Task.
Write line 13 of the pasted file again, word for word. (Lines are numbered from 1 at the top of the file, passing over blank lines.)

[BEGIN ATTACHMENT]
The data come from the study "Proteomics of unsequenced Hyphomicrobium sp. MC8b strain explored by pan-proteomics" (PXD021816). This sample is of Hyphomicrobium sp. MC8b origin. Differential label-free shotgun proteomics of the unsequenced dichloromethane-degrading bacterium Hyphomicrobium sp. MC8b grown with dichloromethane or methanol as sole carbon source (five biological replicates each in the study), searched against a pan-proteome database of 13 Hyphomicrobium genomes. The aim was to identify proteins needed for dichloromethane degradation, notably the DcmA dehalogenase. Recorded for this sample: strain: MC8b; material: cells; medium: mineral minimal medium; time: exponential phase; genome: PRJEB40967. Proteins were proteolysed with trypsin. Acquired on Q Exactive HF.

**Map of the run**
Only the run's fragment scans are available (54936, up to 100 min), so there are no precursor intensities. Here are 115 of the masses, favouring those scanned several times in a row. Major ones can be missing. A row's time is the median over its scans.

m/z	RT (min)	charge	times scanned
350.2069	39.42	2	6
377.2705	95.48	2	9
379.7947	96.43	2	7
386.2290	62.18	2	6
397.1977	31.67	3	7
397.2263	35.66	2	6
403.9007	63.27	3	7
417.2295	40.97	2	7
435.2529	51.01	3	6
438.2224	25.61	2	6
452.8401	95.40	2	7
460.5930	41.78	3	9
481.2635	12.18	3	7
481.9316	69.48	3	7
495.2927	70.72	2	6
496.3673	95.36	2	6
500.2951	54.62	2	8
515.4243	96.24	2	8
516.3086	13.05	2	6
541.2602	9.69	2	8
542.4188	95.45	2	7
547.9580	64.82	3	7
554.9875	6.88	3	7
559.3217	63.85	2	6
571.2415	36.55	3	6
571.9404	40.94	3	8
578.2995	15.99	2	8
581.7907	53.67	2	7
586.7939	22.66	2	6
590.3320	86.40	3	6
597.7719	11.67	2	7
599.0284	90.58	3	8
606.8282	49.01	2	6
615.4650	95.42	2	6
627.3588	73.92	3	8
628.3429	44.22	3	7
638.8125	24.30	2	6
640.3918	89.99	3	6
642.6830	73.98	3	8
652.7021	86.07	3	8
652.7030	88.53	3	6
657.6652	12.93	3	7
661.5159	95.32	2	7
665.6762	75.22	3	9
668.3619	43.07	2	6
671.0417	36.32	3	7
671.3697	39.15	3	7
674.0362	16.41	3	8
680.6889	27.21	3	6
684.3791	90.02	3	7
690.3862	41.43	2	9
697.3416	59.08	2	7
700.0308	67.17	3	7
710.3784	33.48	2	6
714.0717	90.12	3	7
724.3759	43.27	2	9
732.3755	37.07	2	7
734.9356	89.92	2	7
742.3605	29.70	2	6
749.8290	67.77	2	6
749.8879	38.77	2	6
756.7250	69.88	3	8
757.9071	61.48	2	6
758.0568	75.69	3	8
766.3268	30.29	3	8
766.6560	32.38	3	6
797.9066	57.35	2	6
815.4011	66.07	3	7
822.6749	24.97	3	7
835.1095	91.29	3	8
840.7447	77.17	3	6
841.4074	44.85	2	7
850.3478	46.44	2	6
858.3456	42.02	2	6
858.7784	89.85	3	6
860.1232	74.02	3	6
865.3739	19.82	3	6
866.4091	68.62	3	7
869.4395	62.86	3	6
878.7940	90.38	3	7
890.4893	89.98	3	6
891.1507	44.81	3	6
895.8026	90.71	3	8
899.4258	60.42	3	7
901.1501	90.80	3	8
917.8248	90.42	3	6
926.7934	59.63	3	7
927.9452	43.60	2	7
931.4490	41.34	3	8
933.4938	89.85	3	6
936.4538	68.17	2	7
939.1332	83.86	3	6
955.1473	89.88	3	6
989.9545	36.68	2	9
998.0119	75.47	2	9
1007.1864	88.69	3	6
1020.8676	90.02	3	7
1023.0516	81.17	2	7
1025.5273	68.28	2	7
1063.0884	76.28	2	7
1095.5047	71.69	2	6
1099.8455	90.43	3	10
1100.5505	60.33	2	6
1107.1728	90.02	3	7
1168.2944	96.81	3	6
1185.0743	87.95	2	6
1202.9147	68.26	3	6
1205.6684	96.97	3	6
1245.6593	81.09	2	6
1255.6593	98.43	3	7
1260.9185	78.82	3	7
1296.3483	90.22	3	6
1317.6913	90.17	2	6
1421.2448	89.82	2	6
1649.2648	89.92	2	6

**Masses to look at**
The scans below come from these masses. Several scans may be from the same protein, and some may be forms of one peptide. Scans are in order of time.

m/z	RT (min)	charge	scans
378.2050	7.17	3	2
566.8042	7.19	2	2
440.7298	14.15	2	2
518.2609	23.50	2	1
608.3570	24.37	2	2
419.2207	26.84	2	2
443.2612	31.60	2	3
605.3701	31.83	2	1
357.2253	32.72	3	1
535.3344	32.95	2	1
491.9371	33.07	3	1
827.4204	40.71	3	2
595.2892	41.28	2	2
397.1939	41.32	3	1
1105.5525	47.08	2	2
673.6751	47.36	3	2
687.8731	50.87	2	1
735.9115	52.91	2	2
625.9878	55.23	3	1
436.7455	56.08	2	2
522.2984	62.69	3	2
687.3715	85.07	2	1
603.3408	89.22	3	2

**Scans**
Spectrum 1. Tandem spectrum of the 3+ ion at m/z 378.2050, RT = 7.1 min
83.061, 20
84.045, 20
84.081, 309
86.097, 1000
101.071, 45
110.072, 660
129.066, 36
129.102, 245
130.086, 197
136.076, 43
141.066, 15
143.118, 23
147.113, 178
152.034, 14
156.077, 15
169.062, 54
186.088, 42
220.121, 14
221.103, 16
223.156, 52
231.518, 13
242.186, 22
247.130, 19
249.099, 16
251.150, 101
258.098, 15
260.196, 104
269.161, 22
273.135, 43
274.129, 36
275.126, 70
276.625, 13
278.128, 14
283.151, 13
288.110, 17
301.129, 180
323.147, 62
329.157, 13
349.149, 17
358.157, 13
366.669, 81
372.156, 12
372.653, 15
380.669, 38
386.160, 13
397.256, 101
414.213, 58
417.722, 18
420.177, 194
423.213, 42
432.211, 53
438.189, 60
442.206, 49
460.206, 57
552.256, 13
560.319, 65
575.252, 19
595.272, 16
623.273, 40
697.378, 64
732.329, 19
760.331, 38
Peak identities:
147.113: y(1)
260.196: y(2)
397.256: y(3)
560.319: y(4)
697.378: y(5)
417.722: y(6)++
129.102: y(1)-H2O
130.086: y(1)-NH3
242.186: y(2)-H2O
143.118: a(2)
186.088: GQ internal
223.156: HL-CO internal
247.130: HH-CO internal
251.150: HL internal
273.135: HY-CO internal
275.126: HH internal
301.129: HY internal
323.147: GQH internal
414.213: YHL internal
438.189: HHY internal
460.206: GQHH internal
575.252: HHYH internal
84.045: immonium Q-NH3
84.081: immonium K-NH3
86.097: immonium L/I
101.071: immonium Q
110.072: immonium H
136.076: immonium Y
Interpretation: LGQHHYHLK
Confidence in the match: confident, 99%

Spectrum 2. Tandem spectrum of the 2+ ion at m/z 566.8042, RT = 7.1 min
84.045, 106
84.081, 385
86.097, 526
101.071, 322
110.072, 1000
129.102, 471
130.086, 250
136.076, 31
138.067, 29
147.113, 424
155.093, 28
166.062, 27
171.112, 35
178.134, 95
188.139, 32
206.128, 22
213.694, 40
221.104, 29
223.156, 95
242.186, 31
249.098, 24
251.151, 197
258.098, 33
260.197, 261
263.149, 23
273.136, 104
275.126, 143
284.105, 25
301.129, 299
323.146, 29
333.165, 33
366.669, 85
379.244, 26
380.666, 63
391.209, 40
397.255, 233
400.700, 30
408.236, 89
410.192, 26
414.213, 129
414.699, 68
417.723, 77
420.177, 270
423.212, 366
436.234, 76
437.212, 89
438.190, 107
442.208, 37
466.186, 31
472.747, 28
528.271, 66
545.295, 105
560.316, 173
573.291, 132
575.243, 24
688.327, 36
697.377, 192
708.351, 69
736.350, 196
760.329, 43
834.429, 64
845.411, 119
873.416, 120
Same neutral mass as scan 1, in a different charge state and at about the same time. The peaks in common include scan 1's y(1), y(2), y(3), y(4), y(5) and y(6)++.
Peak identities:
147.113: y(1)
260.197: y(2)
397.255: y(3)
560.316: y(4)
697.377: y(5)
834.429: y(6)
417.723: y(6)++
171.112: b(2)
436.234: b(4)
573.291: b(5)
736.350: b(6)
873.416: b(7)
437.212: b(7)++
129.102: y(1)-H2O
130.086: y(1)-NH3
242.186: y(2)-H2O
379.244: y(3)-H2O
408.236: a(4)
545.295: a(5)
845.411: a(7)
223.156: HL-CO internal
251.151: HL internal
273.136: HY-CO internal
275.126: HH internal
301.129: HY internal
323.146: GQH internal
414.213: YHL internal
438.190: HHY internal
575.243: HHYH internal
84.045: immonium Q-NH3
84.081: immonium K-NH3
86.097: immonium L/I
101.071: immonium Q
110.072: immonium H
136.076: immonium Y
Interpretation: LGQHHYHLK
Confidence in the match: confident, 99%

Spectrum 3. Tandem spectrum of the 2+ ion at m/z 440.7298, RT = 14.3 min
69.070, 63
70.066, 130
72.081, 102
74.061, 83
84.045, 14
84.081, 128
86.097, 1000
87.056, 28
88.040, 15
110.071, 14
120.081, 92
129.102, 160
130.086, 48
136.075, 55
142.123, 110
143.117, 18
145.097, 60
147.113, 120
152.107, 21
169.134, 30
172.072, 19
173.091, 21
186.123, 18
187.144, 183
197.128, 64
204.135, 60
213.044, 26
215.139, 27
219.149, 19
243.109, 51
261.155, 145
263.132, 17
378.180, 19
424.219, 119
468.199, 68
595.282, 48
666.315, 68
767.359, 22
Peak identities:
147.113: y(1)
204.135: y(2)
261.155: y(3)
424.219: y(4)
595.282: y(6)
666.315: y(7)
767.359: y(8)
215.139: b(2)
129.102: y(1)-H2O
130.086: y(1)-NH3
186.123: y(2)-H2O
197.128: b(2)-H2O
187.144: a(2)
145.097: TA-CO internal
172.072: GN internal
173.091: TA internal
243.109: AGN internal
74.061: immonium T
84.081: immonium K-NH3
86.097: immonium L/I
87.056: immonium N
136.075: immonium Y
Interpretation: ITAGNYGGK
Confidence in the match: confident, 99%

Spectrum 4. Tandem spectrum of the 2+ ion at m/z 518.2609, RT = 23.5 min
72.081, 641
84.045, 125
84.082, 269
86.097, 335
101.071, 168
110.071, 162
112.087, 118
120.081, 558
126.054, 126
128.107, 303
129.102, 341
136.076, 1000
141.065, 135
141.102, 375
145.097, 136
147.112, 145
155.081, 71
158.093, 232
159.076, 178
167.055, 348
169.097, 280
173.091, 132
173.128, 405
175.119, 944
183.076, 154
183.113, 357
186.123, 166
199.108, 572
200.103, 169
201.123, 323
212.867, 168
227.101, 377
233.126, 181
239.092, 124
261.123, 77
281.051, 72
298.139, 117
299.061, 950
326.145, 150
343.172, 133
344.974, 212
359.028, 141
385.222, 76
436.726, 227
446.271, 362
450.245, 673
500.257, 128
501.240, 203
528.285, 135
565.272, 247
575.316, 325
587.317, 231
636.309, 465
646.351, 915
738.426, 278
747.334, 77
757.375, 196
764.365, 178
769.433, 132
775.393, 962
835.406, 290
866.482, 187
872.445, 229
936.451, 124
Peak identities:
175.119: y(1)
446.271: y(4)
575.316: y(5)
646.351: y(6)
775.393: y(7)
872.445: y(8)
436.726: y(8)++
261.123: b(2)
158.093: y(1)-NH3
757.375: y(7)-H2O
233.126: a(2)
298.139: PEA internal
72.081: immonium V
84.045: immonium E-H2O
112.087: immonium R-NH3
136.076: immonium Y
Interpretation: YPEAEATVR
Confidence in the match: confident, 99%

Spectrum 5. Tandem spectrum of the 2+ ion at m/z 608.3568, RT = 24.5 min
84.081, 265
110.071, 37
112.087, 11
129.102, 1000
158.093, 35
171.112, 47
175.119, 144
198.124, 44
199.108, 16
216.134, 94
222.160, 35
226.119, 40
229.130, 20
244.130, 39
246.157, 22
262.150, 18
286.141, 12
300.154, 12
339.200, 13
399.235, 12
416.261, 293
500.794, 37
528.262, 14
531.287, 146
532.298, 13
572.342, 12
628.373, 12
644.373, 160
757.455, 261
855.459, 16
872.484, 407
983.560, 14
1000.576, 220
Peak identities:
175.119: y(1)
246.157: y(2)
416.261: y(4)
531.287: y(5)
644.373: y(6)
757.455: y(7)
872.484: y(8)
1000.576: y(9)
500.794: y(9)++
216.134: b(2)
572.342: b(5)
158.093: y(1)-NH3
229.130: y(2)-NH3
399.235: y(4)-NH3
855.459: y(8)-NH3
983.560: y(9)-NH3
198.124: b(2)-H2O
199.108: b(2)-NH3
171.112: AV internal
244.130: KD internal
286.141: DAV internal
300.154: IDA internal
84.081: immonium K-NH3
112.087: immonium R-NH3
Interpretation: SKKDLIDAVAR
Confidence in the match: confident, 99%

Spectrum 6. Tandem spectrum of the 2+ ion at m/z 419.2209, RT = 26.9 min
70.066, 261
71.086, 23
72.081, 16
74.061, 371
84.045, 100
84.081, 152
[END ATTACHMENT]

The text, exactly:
435.2529	51.01	3	6